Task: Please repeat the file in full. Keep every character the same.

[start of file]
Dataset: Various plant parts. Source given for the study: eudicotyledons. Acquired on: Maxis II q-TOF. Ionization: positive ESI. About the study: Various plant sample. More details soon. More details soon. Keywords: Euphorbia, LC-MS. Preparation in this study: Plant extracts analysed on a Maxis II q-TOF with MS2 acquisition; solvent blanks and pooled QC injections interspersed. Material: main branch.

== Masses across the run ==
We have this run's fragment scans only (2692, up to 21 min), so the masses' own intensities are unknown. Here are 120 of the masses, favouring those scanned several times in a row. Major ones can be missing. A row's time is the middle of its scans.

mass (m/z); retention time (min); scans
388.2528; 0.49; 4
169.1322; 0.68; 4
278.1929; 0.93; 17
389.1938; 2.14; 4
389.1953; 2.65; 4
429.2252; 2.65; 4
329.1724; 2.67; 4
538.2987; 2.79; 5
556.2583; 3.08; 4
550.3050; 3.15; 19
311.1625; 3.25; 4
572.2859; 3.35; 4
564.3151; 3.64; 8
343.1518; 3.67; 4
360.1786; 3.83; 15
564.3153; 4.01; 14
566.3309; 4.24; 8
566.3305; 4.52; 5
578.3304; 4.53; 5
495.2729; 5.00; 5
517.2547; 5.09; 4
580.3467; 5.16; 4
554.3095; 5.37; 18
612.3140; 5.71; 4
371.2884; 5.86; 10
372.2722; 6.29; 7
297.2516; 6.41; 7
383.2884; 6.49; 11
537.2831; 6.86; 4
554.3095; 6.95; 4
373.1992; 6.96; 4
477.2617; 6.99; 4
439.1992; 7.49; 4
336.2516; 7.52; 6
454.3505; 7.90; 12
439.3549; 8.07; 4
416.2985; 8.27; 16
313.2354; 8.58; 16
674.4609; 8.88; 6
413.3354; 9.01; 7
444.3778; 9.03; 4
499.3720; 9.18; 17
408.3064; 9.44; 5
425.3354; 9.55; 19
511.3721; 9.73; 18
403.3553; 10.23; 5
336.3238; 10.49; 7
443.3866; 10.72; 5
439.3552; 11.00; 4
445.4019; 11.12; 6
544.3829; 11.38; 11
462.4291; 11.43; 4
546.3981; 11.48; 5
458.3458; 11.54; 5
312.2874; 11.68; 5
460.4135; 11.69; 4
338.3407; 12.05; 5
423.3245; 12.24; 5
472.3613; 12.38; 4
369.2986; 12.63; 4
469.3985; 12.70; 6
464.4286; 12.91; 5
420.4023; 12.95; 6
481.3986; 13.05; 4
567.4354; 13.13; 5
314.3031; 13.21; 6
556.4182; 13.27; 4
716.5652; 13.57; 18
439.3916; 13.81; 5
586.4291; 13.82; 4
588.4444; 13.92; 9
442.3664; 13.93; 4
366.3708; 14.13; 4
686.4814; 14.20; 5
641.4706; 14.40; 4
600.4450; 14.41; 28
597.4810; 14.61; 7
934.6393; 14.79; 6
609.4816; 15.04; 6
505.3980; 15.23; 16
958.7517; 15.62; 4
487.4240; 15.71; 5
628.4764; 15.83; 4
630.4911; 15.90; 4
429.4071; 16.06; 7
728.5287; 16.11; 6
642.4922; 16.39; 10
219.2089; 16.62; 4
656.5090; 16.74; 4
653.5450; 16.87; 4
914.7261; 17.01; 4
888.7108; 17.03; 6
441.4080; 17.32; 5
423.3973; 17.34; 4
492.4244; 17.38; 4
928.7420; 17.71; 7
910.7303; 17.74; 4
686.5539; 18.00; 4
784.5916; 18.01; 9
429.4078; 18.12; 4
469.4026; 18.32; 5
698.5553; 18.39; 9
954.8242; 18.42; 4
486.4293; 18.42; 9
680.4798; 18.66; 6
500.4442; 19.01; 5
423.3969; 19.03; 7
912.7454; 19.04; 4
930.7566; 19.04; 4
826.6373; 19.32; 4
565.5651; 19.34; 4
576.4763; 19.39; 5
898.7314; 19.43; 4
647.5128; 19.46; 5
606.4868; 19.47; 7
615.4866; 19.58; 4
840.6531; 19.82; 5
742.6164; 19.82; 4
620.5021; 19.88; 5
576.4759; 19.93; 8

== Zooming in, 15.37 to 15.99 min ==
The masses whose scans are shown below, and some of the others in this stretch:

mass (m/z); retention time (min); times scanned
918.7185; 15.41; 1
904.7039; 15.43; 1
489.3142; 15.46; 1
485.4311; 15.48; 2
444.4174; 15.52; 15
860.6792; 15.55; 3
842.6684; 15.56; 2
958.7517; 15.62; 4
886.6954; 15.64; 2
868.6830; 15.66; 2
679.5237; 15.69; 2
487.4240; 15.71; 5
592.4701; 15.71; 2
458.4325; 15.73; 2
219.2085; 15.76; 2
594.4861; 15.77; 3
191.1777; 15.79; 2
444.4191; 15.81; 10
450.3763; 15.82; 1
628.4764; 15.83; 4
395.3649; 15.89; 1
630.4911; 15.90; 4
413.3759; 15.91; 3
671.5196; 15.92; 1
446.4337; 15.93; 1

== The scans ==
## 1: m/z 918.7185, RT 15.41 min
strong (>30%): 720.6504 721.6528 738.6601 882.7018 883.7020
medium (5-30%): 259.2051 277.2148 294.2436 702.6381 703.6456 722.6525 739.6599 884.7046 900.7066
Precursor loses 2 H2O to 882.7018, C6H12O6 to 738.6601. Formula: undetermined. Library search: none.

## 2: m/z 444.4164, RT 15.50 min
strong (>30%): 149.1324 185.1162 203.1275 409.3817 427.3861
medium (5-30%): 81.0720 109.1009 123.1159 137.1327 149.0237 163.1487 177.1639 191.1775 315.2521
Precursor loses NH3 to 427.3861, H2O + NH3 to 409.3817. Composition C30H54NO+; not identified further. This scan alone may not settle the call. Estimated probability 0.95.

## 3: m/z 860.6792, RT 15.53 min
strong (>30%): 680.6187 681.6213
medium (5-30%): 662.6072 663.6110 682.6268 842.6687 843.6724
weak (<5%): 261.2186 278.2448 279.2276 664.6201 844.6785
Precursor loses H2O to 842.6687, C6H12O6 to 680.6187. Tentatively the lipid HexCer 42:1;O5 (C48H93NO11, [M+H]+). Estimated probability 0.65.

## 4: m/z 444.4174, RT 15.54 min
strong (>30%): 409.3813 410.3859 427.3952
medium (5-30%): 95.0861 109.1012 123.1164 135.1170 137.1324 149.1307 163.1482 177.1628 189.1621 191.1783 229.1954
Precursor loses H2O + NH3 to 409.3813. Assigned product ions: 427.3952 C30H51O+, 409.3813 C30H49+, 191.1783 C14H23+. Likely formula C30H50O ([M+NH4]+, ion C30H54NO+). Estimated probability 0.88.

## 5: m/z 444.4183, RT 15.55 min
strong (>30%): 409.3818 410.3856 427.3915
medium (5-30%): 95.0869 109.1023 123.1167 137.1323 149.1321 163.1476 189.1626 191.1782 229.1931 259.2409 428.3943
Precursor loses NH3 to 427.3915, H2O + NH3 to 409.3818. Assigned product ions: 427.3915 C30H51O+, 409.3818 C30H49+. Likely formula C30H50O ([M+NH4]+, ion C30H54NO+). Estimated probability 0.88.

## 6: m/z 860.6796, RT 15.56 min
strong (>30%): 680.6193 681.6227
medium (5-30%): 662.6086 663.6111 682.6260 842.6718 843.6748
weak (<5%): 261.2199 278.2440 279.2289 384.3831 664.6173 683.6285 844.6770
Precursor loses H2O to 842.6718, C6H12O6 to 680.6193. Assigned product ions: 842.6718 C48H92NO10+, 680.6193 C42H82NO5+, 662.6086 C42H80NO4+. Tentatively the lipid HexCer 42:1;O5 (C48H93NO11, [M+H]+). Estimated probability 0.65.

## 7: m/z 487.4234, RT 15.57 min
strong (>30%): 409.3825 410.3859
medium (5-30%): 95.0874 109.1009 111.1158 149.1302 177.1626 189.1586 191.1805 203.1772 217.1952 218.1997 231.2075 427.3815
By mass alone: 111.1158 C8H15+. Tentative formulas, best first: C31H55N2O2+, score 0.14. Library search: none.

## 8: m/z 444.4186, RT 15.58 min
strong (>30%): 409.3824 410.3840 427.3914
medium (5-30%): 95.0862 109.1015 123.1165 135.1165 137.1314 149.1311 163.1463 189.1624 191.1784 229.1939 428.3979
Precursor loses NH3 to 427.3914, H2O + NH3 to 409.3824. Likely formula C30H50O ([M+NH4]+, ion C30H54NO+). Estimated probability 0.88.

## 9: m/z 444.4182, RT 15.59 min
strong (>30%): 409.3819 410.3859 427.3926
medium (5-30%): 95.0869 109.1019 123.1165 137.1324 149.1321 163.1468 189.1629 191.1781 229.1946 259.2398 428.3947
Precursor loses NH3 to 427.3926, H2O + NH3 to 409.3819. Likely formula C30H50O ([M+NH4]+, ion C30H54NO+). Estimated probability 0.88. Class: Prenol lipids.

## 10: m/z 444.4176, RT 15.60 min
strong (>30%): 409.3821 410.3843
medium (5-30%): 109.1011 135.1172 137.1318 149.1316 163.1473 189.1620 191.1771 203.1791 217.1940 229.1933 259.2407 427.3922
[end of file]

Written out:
Dataset: Various plant parts. Source given for the study: eudicotyledons. Acquired on: Maxis II q-TOF. Ionization: positive ESI. About the study: Various plant sample. More details soon. More details soon. Keywords: Euphorbia, LC-MS. Preparation in this study: Plant extracts analysed on a Maxis II q-TOF with MS2 acquisition; solvent blanks and pooled QC injections interspersed. Material: main branch.

== Masses across the run ==
We have this run's fragment scans only (2692, up to 21 min), so the masses' own intensities are unknown. Here are 120 of the masses, favouring those scanned several times in a row. Major ones can be missing. A row's time is the middle of its scans.

mass (m/z); retention time (min); scans
388.2528; 0.49; 4
169.1322; 0.68; 4
278.1929; 0.93; 17
389.1938; 2.14; 4
389.1953; 2.65; 4
429.2252; 2.65; 4
329.1724; 2.67; 4
538.2987; 2.79; 5
556.2583; 3.08; 4
550.3050; 3.15; 19
311.1625; 3.25; 4
572.2859; 3.35; 4
564.3151; 3.64; 8
343.1518; 3.67; 4
360.1786; 3.83; 15
564.3153; 4.01; 14
566.3309; 4.24; 8
566.3305; 4.52; 5
578.3304; 4.53; 5
495.2729; 5.00; 5
517.2547; 5.09; 4
580.3467; 5.16; 4
554.3095; 5.37; 18
612.3140; 5.71; 4
371.2884; 5.86; 10
372.2722; 6.29; 7
297.2516; 6.41; 7
383.2884; 6.49; 11
537.2831; 6.86; 4
554.3095; 6.95; 4
373.1992; 6.96; 4
477.2617; 6.99; 4
439.1992; 7.49; 4
336.2516; 7.52; 6
454.3505; 7.90; 12
439.3549; 8.07; 4
416.2985; 8.27; 16
313.2354; 8.58; 16
674.4609; 8.88; 6
413.3354; 9.01; 7
444.3778; 9.03; 4
499.3720; 9.18; 17
408.3064; 9.44; 5
425.3354; 9.55; 19
511.3721; 9.73; 18
403.3553; 10.23; 5
336.3238; 10.49; 7
443.3866; 10.72; 5
439.3552; 11.00; 4
445.4019; 11.12; 6
544.3829; 11.38; 11
462.4291; 11.43; 4
546.3981; 11.48; 5
458.3458; 11.54; 5
312.2874; 11.68; 5
460.4135; 11.69; 4
338.3407; 12.05; 5
423.3245; 12.24; 5
472.3613; 12.38; 4
369.2986; 12.63; 4
469.3985; 12.70; 6
464.4286; 12.91; 5
420.4023; 12.95; 6
481.3986; 13.05; 4
567.4354; 13.13; 5
314.3031; 13.21; 6
556.4182; 13.27; 4
716.5652; 13.57; 18
439.3916; 13.81; 5
586.4291; 13.82; 4
588.4444; 13.92; 9
442.3664; 13.93; 4
366.3708; 14.13; 4
686.4814; 14.20; 5
641.4706; 14.40; 4
600.4450; 14.41; 28
597.4810; 14.61; 7
934.6393; 14.79; 6
609.4816; 15.04; 6
505.3980; 15.23; 16
958.7517; 15.62; 4
487.4240; 15.71; 5
628.4764; 15.83; 4
630.4911; 15.90; 4
429.4071; 16.06; 7
728.5287; 16.11; 6
642.4922; 16.39; 10
219.2089; 16.62; 4
656.5090; 16.74; 4
653.5450; 16.87; 4
914.7261; 17.01; 4
888.7108; 17.03; 6
441.4080; 17.32; 5
423.3973; 17.34; 4
492.4244; 17.38; 4
928.7420; 17.71; 7
910.7303; 17.74; 4
686.5539; 18.00; 4
784.5916; 18.01; 9
429.4078; 18.12; 4
469.4026; 18.32; 5
698.5553; 18.39; 9
954.8242; 18.42; 4
486.4293; 18.42; 9
680.4798; 18.66; 6
500.4442; 19.01; 5
423.3969; 19.03; 7
912.7454; 19.04; 4
930.7566; 19.04; 4
826.6373; 19.32; 4
565.5651; 19.34; 4
576.4763; 19.39; 5
898.7314; 19.43; 4
647.5128; 19.46; 5
606.4868; 19.47; 7
615.4866; 19.58; 4
840.6531; 19.82; 5
742.6164; 19.82; 4
620.5021; 19.88; 5
576.4759; 19.93; 8

== Zooming in, 15.37 to 15.99 min ==
The masses whose scans are shown below, and some of the others in this stretch:

mass (m/z); retention time (min); times scanned
918.7185; 15.41; 1
904.7039; 15.43; 1
489.3142; 15.46; 1
485.4311; 15.48; 2
444.4174; 15.52; 15
860.6792; 15.55; 3
842.6684; 15.56; 2
958.7517; 15.62; 4
886.6954; 15.64; 2
868.6830; 15.66; 2
679.5237; 15.69; 2
487.4240; 15.71; 5
592.4701; 15.71; 2
458.4325; 15.73; 2
219.2085; 15.76; 2
594.4861; 15.77; 3
191.1777; 15.79; 2
444.4191; 15.81; 10
450.3763; 15.82; 1
628.4764; 15.83; 4
395.3649; 15.89; 1
630.4911; 15.90; 4
413.3759; 15.91; 3
671.5196; 15.92; 1
446.4337; 15.93; 1

== The scans ==
## 1: m/z 918.7185, RT 15.41 min
strong (>30%): 720.6504 721.6528 738.6601 882.7018 883.7020
medium (5-30%): 259.2051 277.2148 294.2436 702.6381 703.6456 722.6525 739.6599 884.7046 900.7066
Precursor loses 2 H2O to 882.7018, C6H12O6 to 738.6601. Formula: undetermined. Library search: none.

## 2: m/z 444.4164, RT 15.50 min
strong (>30%): 149.1324 185.1162 203.1275 409.3817 427.3861
medium (5-30%): 81.0720 109.1009 123.1159 137.1327 149.0237 163.1487 177.1639 191.1775 315.2521
Precursor loses NH3 to 427.3861, H2O + NH3 to 409.3817. Composition C30H54NO+; not identified further. This scan alone may not settle the call. Estimated probability 0.95.

## 3: m/z 860.6792, RT 15.53 min
strong (>30%): 680.6187 681.6213
medium (5-30%): 662.6072 663.6110 682.6268 842.6687 843.6724
weak (<5%): 261.2186 278.2448 279.2276 664.6201 844.6785
Precursor loses H2O to 842.6687, C6H12O6 to 680.6187. Tentatively the lipid HexCer 42:1;O5 (C48H93NO11, [M+H]+). Estimated probability 0.65.

## 4: m/z 444.4174, RT 15.54 min
strong (>30%): 409.3813 410.3859 427.3952
medium (5-30%): 95.0861 109.1012 123.1164 135.1170 137.1324 149.1307 163.1482 177.1628 189.1621 191.1783 229.1954
Precursor loses H2O + NH3 to 409.3813. Assigned product ions: 427.3952 C30H51O+, 409.3813 C30H49+, 191.1783 C14H23+. Likely formula C30H50O ([M+NH4]+, ion C30H54NO+). Estimated probability 0.88.

## 5: m/z 444.4183, RT 15.55 min
strong (>30%): 409.3818 410.3856 427.3915
medium (5-30%): 95.0869 109.1023 123.1167 137.1323 149.1321 163.1476 189.1626 191.1782 229.1931 259.2409 428.3943
Precursor loses NH3 to 427.3915, H2O + NH3 to 409.3818. Assigned product ions: 427.3915 C30H51O+, 409.3818 C30H49+. Likely formula C30H50O ([M+NH4]+, ion C30H54NO+). Estimated probability 0.88.

## 6: m/z 860.6796, RT 15.56 min
strong (>30%): 680.6193 681.6227
medium (5-30%): 662.6086 663.6111 682.6260 842.6718 843.6748
weak (<5%): 261.2199 278.2440 279.2289 384.3831 664.6173 683.6285 844.6770
Precursor loses H2O to 842.6718, C6H12O6 to 680.6193. Assigned product ions: 842.6718 C48H92NO10+, 680.6193 C42H82NO5+, 662.6086 C42H80NO4+. Tentatively the lipid HexCer 42:1;O5 (C48H93NO11, [M+H]+). Estimated probability 0.65.

## 7: m/z 487.4234, RT 15.57 min
strong (>30%): 409.3825 410.3859
medium (5-30%): 95.0874 109.1009 111.1158 149.1302 177.1626 189.1586 191.1805 203.1772 217.1952 218.1997 231.2075 427.3815
By mass alone: 111.1158 C8H15+. Tentative formulas, best first: C31H55N2O2+, score 0.14. Library search: none.

## 8: m/z 444.4186, RT 15.58 min
strong (>30%): 409.3824 410.3840 427.3914
medium (5-30%): 95.0862 109.1015 123.1165 135.1165 137.1314 149.1311 163.1463 189.1624 191.1784 229.1939 428.3979
Precursor loses NH3 to 427.3914, H2O + NH3 to 409.3824. Likely formula C30H50O ([M+NH4]+, ion C30H54NO+). Estimated probability 0.88.

## 9: m/z 444.4182, RT 15.59 min
strong (>30%): 409.3819 410.3859 427.3926
medium (5-30%): 95.0869 109.1019 123.1165 137.1324 149.1321 163.1468 189.1629 191.1781 229.1946 259.2398 428.3947
Precursor loses NH3 to 427.3926, H2O + NH3 to 409.3819. Likely formula C30H50O ([M+NH4]+, ion C30H54NO+). Estimated probability 0.88. Class: Prenol lipids.

## 10: m/z 444.4176, RT 15.60 min
strong (>30%): 409.3821 410.3843
medium (5-30%): 109.1011 135.1172 137.1318 149.1316 163.1473 189.1620 191.1771 203.1791 217.1940 229.1933 259.2407 427.3922